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A vibrant finance sector Back  
The Irish international financial sector has shown an active pulse according to the Finance Dublin Yearbook survey of IFS companies, which attests to the great contribution of the financial services sector to the economy.

The financial services sector proves its innovation and ingenuity in its development of sophisticated products and strategies for the consumer in the area of foreign exchange risk management and wealth management.
The continued strong growth of employment in finance, as revealed in the Finance Dublin Yearbook survey (page 1) is testimony to the continued positive contribution to the economy of a vibrant and innovative financial services sector. Recent upward revisions to the UK’s GDP data have been occasioned by evidence of a greater than expected contribution to UK GDP of the financial services industry in the UK in the past five years, where estimates now put the expansion in the UK’s industry at more than a third. Were such data to be available for Ireland, it is likely a similar pattern would be revealed for the Irish economy.

A vibrant finance sector depends, in part on the availability of ever more advanced skills. Our report on page one indicates some of those skills in short supply, and it is clear, for both potential entrants to the sector and employers that development and investment in these areas will pay dividends in years to come.

Another spinoff from a more vibrant finance sector is the growth and sophistication of product delivery in private finance, now generally termed wealth management. In recent years, most delivery in this sector, as indicated by Eamonn Glancy of Goodbody Stockbrokers in his article has leveraged off the emphasis on property related investment of the Irish client, but it is important too to assess the range of services available related to other assets. Risk management is central to wealth management, and the age old investment principle that diversification is central to risk reduction applies today as much as ever. Diversification involves a broad minded approach to investment options and product delivery, and thus the increased sophistication of wealth management services to encompass debt instruments, and their interesting investment potentials, hedge funds (which in theory should mean what they say), and indeed equity and equity derivatives all should play a part in a sophisticated approach to wealth management.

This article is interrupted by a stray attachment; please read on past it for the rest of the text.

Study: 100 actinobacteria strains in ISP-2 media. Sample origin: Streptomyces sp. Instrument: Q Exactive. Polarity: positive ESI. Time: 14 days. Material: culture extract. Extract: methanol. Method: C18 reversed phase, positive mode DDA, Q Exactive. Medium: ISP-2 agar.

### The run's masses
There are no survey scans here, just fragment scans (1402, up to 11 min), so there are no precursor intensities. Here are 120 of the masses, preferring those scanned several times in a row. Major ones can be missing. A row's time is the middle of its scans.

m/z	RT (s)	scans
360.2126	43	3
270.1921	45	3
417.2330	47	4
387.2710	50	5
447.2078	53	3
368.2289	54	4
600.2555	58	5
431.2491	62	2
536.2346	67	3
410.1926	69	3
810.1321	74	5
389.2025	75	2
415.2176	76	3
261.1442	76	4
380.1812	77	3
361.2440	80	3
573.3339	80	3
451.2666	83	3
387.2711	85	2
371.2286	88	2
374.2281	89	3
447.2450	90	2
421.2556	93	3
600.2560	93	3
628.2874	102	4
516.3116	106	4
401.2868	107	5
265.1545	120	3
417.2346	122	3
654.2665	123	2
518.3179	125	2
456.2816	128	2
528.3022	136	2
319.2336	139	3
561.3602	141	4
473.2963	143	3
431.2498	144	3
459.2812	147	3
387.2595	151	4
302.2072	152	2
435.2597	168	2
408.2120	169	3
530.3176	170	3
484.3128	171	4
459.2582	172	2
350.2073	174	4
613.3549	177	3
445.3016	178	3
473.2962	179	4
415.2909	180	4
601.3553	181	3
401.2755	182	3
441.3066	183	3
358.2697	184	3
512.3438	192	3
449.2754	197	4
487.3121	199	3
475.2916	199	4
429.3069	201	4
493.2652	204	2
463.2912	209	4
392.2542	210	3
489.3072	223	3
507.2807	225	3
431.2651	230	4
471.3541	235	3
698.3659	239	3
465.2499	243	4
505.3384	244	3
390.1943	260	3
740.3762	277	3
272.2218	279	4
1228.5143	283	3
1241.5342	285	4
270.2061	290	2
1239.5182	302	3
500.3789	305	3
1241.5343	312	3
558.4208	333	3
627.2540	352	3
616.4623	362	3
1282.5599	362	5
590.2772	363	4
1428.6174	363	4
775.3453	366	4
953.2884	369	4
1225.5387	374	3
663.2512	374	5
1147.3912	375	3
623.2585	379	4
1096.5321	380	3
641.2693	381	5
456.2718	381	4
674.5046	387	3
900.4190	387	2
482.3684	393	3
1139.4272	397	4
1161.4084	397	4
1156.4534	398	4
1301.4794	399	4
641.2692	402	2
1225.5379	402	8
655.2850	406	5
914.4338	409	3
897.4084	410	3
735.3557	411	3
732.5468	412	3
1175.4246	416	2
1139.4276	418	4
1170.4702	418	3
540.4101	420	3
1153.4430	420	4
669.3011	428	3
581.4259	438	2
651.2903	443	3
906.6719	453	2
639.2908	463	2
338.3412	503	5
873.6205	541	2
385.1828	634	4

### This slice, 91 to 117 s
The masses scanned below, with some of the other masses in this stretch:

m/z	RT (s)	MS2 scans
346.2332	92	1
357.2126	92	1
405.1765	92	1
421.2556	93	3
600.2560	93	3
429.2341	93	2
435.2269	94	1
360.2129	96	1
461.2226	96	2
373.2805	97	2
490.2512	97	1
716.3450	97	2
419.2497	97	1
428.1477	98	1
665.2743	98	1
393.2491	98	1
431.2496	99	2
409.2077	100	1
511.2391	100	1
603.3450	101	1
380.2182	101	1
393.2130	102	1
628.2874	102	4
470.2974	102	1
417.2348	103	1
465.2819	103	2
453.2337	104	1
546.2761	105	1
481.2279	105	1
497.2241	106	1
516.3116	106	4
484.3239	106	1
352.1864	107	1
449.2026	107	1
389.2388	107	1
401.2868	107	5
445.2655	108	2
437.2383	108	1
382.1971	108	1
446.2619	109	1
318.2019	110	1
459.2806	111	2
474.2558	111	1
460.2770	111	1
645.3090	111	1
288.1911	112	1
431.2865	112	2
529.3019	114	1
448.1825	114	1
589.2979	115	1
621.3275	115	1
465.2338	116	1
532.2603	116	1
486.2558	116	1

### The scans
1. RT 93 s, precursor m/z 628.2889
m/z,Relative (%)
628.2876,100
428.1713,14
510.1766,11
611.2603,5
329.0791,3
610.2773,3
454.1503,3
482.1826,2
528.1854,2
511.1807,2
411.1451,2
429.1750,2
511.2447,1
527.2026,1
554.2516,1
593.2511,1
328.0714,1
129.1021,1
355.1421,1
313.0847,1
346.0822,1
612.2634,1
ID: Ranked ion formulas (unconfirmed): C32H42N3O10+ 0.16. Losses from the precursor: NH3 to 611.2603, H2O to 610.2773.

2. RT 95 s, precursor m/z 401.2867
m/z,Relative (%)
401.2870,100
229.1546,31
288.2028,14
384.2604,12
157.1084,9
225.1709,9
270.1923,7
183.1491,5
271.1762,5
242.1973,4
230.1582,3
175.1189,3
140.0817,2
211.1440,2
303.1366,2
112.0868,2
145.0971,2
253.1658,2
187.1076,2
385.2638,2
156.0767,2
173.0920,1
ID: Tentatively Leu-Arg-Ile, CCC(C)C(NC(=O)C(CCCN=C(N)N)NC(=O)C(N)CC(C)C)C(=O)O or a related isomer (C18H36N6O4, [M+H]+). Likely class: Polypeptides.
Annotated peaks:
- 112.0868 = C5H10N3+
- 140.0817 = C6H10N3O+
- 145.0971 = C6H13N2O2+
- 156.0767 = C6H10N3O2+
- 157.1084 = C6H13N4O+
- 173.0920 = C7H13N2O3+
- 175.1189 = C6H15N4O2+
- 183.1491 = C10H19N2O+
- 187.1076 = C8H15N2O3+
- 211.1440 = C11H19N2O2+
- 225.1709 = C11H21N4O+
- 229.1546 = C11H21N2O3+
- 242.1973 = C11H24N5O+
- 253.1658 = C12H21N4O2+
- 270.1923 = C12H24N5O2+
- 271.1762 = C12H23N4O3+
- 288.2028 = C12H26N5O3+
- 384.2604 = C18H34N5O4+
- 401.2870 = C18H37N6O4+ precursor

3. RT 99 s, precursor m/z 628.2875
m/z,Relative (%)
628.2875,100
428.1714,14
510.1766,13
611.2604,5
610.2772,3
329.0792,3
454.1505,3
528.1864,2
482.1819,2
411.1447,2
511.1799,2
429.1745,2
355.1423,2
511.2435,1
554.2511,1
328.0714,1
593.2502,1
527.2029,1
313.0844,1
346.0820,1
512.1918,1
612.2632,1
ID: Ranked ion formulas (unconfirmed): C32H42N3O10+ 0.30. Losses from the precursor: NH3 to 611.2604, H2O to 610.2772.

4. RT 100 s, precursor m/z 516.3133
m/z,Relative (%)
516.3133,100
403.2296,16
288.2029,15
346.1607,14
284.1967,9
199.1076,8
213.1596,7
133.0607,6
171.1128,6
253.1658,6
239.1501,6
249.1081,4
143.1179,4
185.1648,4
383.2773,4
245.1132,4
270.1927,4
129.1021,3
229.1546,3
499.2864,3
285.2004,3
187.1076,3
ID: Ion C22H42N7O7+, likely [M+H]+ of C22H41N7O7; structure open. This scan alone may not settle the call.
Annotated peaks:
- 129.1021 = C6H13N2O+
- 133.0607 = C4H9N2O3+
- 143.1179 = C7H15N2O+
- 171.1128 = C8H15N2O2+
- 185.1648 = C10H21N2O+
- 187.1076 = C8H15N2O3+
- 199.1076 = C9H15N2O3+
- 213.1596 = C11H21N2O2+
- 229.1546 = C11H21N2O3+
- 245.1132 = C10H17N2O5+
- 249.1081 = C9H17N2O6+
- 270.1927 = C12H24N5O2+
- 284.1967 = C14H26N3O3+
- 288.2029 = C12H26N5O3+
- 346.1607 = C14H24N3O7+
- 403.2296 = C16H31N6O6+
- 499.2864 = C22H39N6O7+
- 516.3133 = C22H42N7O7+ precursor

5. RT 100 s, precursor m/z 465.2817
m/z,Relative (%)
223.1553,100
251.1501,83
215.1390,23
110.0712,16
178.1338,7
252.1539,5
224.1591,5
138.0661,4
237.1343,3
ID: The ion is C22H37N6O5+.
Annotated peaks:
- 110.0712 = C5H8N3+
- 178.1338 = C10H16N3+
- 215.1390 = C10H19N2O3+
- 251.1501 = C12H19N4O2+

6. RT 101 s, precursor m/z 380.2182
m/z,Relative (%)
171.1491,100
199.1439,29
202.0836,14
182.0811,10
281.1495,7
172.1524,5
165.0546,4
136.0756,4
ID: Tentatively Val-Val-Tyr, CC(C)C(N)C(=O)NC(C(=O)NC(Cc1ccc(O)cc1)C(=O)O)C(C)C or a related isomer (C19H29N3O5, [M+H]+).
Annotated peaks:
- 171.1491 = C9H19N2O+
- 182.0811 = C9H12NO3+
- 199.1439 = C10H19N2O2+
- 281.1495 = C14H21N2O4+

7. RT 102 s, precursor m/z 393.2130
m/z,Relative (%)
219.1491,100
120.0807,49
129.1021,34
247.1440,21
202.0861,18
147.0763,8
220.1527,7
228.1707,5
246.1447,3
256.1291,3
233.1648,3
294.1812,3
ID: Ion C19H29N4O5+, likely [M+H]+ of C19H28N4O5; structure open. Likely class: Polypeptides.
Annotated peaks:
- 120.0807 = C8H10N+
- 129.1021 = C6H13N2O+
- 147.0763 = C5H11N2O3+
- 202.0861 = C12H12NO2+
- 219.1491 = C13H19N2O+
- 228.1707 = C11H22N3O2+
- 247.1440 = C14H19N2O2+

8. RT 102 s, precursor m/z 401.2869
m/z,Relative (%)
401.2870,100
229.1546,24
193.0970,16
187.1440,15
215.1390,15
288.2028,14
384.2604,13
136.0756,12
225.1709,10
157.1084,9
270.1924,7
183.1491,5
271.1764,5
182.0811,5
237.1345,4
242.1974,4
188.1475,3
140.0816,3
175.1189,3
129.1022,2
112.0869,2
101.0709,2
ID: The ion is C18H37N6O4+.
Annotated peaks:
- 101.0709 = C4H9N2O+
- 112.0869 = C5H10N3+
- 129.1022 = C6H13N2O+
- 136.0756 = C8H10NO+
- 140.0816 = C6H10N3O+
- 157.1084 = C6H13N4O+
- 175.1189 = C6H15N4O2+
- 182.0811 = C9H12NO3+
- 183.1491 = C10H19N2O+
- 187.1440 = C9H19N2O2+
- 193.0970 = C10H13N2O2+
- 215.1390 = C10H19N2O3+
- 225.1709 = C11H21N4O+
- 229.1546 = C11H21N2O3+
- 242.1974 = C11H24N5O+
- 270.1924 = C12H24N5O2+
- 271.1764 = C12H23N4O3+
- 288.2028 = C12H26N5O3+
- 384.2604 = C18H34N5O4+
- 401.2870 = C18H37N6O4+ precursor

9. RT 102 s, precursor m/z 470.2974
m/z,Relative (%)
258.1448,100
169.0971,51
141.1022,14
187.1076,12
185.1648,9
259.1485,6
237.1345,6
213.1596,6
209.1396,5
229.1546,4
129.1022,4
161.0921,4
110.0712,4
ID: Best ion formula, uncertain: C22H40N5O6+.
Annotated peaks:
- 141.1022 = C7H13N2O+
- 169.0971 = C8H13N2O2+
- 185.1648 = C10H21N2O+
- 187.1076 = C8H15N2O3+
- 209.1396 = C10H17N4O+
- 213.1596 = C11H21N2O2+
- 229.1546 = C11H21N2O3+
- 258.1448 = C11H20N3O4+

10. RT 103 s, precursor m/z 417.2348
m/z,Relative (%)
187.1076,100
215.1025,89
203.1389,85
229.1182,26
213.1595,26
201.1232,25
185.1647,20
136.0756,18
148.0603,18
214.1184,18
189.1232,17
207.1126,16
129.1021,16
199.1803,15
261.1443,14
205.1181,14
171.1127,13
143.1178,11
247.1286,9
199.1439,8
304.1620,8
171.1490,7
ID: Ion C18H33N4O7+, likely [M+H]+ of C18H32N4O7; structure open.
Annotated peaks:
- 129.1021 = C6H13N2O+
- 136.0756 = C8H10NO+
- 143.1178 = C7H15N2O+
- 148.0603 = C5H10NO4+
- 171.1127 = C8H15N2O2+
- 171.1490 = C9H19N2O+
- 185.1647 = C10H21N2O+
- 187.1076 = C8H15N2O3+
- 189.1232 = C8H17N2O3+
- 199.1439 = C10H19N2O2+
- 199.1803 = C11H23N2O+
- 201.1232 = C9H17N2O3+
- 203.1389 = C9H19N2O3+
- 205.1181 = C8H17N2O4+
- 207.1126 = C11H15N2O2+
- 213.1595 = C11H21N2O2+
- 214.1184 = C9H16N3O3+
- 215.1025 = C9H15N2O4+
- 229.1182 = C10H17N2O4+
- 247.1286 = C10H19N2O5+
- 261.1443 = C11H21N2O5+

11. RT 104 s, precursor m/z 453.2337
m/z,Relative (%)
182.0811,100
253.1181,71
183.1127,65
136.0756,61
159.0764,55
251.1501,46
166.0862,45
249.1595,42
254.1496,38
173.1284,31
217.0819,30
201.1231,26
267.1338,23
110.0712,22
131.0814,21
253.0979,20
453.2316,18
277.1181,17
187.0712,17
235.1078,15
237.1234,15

Risk management also is a theme of our articles on foreign exchange risk management in this issue. It is currently a challenging time for corporate treasurers, as rising interest rates (occasioned by a global uptick in inflation, which has even now reached the shores of Japan) as well as the usual fears about political stability make for a more uncertain markets environment than at any time since 2003.

Back on the theme of maintaining a vibrant finance sector, several articles in this issue also remind us of the need for continued vigilance on the part of our regulators and policymakers. Brendan Sheridan of Deloitte indicates that the final direction of the long drawn out implementation of FRS17 is now pointing in the direction of full recognition of pension liabilities, and this indicates that corporate finance directors will need to be vigilant on this front in their reporting.

On the taxation side, Brian Daly of KPMG draws our attention to a trend whereby the European Court of Justice and the EU appear to be travelling in opposite directions – with the Court’s decisions this year coming down on the side of favouring tax competition, while the Commission is pursuing a tax harmonisation agenda.
Tax competition, and regulatory competition (subject to sensible pan European directives and regulatory and taxation initiatives) is the way forward for the EU, and Ireland’s financial services industry. Therefore on this one we are with the Court.

Another topics that receives an airing in this issue is the question of ‘gold plating’ in EU regulation, where Sinead O’Loghlin and Tom Carney of Dillon Eustace write (page 7) about the principles that should apply in Ireland to the granting or withholding of authorisation to applicants by the Financial Regulator. An avoidance of gold plating in Ireland would also be a positive feature of our financial services agenda going forward, and should come into consideration in the current policy review for financial services underway at Government level.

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